Immune checkpoint inhibitors (ICIs) are extending the survival of patients with advanced, metastatic cancer, across many cancer types. Remarkably, immunotherapies may be curative, yet, only a fraction of cancer pa- tients have strong durable responses to ICIs. Response rates also differ greatly between cancer types, and some ICIs are only effective against a handful of cancers. The reasons for this remain unclear, underscoring the need for further research. Many ICIs, like antibodies targeting the PD-1/PD-L1 pathway, act on tumor-specific T cells that are already fighting the cancer at the time the patient is diagnosed with disease. The therapies reinvigorate T cells and cause them to attack and sometimes destroy the cancer. Little is known about the T cells that mediate thera- peutic responses or the factors that modulate their therapeutic efficacy. Thus, there is great interest in deter- mining how these therapies work and in augmenting them so that response rates increase. Unfortunately, it has not been easy, because few animal models recapitulate the natural biology of human cancer and elicit de- tectable anti-tumor immune responses. Genetically engineered mouse (GEM) models are widely used for stud- ies in cancer biology because they allow investigators to study developing tumors and to understand how tu- mors change over the course of disease. Yet, these gold-standard models are not used for cancer immunology studies because tumors do not express neoantigens, which are required for anti-tumor T cell responses. It has been challenging to develop GEM models where tumors express neoantigens. To remedy this problem, we engineered the ?NINJA? mouse, and, in this proposal, we will use NINJA to generate ?immunogenic? GEM models for cancer (i.e., models that elicit anti-cancer immune responses). We will standardize immunogenic models for lung and pancreatic cancer, investigate how neoantigens alter the immune cell infiltrates into tu- mors, and confirm their translational potential as faithful mimics of human cancer. Moreover, we will develop cell line and organoid models from these immunogenic GEMs, which will greatly increase the available tools for researchers in lung and pancreatic cancer. These state-of-the-art models will allow scientists to look at lung and pancreatic tumors at early stages (before cancers would be diagnosed in a patient), and to figure out how these early tumors and immune cells interact. Moreover, our studies will validate NINJA as a platform that can be used by other investigators for the genera- tion of immunogenic GEMs for other cancer types. As these models can be used to improve responses of pa- tients to immunotherapy, NINJA will be useful for enhancing the applicability of almost any GEM model for translational research.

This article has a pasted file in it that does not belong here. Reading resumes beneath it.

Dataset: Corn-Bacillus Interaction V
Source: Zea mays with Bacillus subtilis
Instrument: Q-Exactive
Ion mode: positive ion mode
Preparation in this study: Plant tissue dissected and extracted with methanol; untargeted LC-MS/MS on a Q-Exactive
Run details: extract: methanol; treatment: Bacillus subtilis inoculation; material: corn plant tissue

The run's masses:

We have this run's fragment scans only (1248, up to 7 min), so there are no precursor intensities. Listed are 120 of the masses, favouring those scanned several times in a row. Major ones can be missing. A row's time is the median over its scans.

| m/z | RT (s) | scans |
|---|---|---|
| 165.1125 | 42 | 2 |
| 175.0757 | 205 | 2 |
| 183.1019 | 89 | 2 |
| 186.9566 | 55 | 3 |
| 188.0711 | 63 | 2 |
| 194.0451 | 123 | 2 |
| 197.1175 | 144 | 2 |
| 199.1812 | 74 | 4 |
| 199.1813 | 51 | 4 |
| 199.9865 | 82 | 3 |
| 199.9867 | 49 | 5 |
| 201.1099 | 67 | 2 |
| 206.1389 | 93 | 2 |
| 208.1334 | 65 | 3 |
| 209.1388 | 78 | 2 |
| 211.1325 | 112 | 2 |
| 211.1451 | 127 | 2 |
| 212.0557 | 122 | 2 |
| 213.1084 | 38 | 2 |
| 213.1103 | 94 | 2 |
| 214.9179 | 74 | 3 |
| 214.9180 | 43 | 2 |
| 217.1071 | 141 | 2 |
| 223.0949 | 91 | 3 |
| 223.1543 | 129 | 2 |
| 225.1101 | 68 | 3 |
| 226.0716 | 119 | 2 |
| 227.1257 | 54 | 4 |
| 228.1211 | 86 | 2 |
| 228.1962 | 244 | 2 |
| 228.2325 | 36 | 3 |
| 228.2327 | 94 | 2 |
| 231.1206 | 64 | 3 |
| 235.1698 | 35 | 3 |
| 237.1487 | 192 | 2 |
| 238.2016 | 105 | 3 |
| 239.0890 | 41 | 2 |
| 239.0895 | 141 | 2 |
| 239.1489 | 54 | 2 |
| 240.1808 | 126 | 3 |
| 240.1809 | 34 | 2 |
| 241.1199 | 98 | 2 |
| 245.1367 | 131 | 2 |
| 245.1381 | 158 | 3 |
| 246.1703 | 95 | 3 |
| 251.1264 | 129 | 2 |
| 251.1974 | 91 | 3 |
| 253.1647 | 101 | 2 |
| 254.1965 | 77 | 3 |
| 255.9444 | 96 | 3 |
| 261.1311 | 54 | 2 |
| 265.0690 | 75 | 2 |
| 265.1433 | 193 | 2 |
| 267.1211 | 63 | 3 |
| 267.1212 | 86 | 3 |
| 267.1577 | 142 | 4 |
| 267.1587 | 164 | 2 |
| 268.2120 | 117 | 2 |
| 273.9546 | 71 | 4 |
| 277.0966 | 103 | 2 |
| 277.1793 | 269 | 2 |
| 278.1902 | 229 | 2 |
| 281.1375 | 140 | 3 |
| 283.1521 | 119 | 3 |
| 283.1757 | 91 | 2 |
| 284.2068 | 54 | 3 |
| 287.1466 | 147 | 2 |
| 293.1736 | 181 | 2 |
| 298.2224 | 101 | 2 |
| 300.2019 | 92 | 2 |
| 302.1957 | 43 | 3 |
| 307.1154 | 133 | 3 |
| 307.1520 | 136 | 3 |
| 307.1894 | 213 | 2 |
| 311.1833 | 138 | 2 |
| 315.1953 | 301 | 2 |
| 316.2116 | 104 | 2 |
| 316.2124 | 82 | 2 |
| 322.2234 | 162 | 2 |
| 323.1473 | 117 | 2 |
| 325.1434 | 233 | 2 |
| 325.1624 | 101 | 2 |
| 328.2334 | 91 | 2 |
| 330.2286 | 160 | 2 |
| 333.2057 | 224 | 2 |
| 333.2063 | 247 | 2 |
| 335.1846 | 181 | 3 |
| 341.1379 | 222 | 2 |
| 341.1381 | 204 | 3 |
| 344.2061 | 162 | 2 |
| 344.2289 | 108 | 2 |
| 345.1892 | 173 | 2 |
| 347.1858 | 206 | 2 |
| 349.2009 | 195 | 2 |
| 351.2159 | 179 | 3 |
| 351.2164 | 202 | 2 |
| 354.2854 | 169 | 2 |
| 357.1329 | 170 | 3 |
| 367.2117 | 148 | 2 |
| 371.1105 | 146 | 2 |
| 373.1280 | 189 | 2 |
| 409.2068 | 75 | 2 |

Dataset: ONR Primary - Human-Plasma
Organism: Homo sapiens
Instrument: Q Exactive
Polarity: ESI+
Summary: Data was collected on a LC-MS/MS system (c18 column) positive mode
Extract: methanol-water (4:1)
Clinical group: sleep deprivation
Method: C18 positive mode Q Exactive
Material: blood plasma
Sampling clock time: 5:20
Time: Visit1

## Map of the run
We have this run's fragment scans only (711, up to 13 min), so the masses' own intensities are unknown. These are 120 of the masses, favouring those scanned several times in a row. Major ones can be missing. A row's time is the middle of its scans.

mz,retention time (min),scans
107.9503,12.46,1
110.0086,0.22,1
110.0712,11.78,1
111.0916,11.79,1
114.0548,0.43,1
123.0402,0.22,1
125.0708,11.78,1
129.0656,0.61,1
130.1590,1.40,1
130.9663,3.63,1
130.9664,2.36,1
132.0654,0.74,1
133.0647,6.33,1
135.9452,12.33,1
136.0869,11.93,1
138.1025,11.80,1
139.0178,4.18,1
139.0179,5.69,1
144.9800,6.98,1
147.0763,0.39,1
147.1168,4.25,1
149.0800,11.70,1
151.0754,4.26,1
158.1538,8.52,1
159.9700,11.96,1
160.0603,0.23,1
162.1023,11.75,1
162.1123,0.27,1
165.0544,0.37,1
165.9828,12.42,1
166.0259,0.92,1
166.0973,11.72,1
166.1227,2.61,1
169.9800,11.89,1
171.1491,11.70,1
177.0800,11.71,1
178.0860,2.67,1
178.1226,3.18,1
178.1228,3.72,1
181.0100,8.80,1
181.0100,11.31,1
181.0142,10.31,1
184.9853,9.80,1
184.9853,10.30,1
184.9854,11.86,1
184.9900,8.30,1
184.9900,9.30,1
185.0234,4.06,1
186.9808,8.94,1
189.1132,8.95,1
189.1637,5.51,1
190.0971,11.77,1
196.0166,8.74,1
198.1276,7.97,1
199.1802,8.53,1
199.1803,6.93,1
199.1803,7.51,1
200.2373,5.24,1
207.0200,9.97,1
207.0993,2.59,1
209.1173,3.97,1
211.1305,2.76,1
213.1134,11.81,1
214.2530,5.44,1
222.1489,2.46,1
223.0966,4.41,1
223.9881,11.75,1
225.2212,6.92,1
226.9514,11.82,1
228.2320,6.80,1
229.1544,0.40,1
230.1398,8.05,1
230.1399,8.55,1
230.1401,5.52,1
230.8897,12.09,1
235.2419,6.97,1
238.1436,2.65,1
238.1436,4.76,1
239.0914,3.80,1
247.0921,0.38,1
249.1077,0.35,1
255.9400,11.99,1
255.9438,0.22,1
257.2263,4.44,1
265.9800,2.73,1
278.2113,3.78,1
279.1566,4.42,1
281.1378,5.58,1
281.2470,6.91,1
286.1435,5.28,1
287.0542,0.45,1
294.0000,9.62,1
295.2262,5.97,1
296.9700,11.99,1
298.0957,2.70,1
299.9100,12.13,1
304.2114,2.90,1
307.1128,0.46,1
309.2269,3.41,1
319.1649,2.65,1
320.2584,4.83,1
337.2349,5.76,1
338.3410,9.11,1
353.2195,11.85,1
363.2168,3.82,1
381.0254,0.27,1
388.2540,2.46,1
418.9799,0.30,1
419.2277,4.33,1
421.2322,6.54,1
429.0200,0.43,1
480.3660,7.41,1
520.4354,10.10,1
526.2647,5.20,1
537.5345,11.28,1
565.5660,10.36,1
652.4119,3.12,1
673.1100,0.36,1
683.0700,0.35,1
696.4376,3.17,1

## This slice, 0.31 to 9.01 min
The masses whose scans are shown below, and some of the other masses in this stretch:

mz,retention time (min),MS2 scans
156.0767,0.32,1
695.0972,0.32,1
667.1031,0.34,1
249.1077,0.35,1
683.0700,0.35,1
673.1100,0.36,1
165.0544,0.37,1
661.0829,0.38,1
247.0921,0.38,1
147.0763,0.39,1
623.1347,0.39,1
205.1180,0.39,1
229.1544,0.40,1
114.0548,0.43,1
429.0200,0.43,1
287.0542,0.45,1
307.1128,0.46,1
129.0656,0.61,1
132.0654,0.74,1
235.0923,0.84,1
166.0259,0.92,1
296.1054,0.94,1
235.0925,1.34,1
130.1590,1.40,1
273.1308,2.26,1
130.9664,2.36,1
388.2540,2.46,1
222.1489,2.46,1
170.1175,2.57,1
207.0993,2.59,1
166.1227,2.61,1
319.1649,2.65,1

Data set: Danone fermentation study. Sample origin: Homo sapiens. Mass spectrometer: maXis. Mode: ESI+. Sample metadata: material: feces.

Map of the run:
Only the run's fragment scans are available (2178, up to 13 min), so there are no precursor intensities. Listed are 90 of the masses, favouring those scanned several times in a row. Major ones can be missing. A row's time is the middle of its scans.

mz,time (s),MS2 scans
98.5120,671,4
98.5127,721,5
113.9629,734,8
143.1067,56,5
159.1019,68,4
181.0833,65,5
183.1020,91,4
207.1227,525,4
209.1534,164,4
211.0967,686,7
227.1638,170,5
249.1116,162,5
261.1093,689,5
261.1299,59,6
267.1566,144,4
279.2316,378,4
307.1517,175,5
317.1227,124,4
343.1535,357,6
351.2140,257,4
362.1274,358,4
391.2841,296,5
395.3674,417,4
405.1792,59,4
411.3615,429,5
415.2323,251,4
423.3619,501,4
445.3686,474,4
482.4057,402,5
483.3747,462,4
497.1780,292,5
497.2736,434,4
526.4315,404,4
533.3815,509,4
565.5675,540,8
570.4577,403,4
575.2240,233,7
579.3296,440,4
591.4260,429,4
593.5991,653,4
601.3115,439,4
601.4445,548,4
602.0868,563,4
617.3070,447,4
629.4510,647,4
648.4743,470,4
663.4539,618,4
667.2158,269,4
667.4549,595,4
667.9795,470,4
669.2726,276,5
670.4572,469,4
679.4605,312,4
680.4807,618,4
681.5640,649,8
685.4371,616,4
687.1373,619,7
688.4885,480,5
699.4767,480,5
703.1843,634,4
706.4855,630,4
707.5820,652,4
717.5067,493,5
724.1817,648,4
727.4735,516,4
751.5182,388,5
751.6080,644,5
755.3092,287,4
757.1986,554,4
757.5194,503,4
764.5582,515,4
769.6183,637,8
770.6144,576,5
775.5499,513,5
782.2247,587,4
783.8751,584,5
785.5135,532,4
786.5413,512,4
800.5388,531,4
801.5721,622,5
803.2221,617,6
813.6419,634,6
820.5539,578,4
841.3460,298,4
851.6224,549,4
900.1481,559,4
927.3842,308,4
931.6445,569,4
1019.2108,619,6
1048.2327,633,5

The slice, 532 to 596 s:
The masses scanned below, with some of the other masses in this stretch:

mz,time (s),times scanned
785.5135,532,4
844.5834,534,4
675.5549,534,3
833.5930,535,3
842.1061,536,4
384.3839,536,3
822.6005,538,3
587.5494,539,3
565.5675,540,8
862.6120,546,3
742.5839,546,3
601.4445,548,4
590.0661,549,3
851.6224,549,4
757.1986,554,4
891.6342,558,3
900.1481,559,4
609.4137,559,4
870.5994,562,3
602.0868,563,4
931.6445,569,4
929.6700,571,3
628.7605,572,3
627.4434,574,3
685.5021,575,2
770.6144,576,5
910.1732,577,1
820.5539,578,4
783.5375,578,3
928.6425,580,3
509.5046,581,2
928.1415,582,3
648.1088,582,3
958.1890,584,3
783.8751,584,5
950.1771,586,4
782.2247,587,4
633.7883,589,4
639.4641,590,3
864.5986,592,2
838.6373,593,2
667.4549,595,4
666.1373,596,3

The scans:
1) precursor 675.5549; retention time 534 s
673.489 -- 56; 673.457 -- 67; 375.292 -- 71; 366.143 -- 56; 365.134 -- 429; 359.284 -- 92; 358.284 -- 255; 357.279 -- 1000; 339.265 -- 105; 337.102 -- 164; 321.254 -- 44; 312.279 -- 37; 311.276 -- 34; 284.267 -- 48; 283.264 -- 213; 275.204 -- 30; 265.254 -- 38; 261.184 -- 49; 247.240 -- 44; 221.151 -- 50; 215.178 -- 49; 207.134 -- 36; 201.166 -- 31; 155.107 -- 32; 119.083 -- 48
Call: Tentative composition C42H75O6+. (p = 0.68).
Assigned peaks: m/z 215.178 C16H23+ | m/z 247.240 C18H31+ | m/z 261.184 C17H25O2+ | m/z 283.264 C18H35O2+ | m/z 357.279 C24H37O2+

Public Health Relevance

Our proposal focuses on building advanced animal models of lung and pancreas cancer so that researchers can use these models to make and test new immunotherapies for patients. There are currently no models to test these drugs, so they fail in clinical trials. Our models could help doctors know their therapy will work in patients before the trials, making trials more effective and saving the lives of cancer patients.

National Institute of Health (NIH)
National Cancer Institute (NCI)
Research Project (R01)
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Special Emphasis Panel (ZRG1)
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Watson, Joanna M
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Yale University
Schools of Medicine
New Haven
United States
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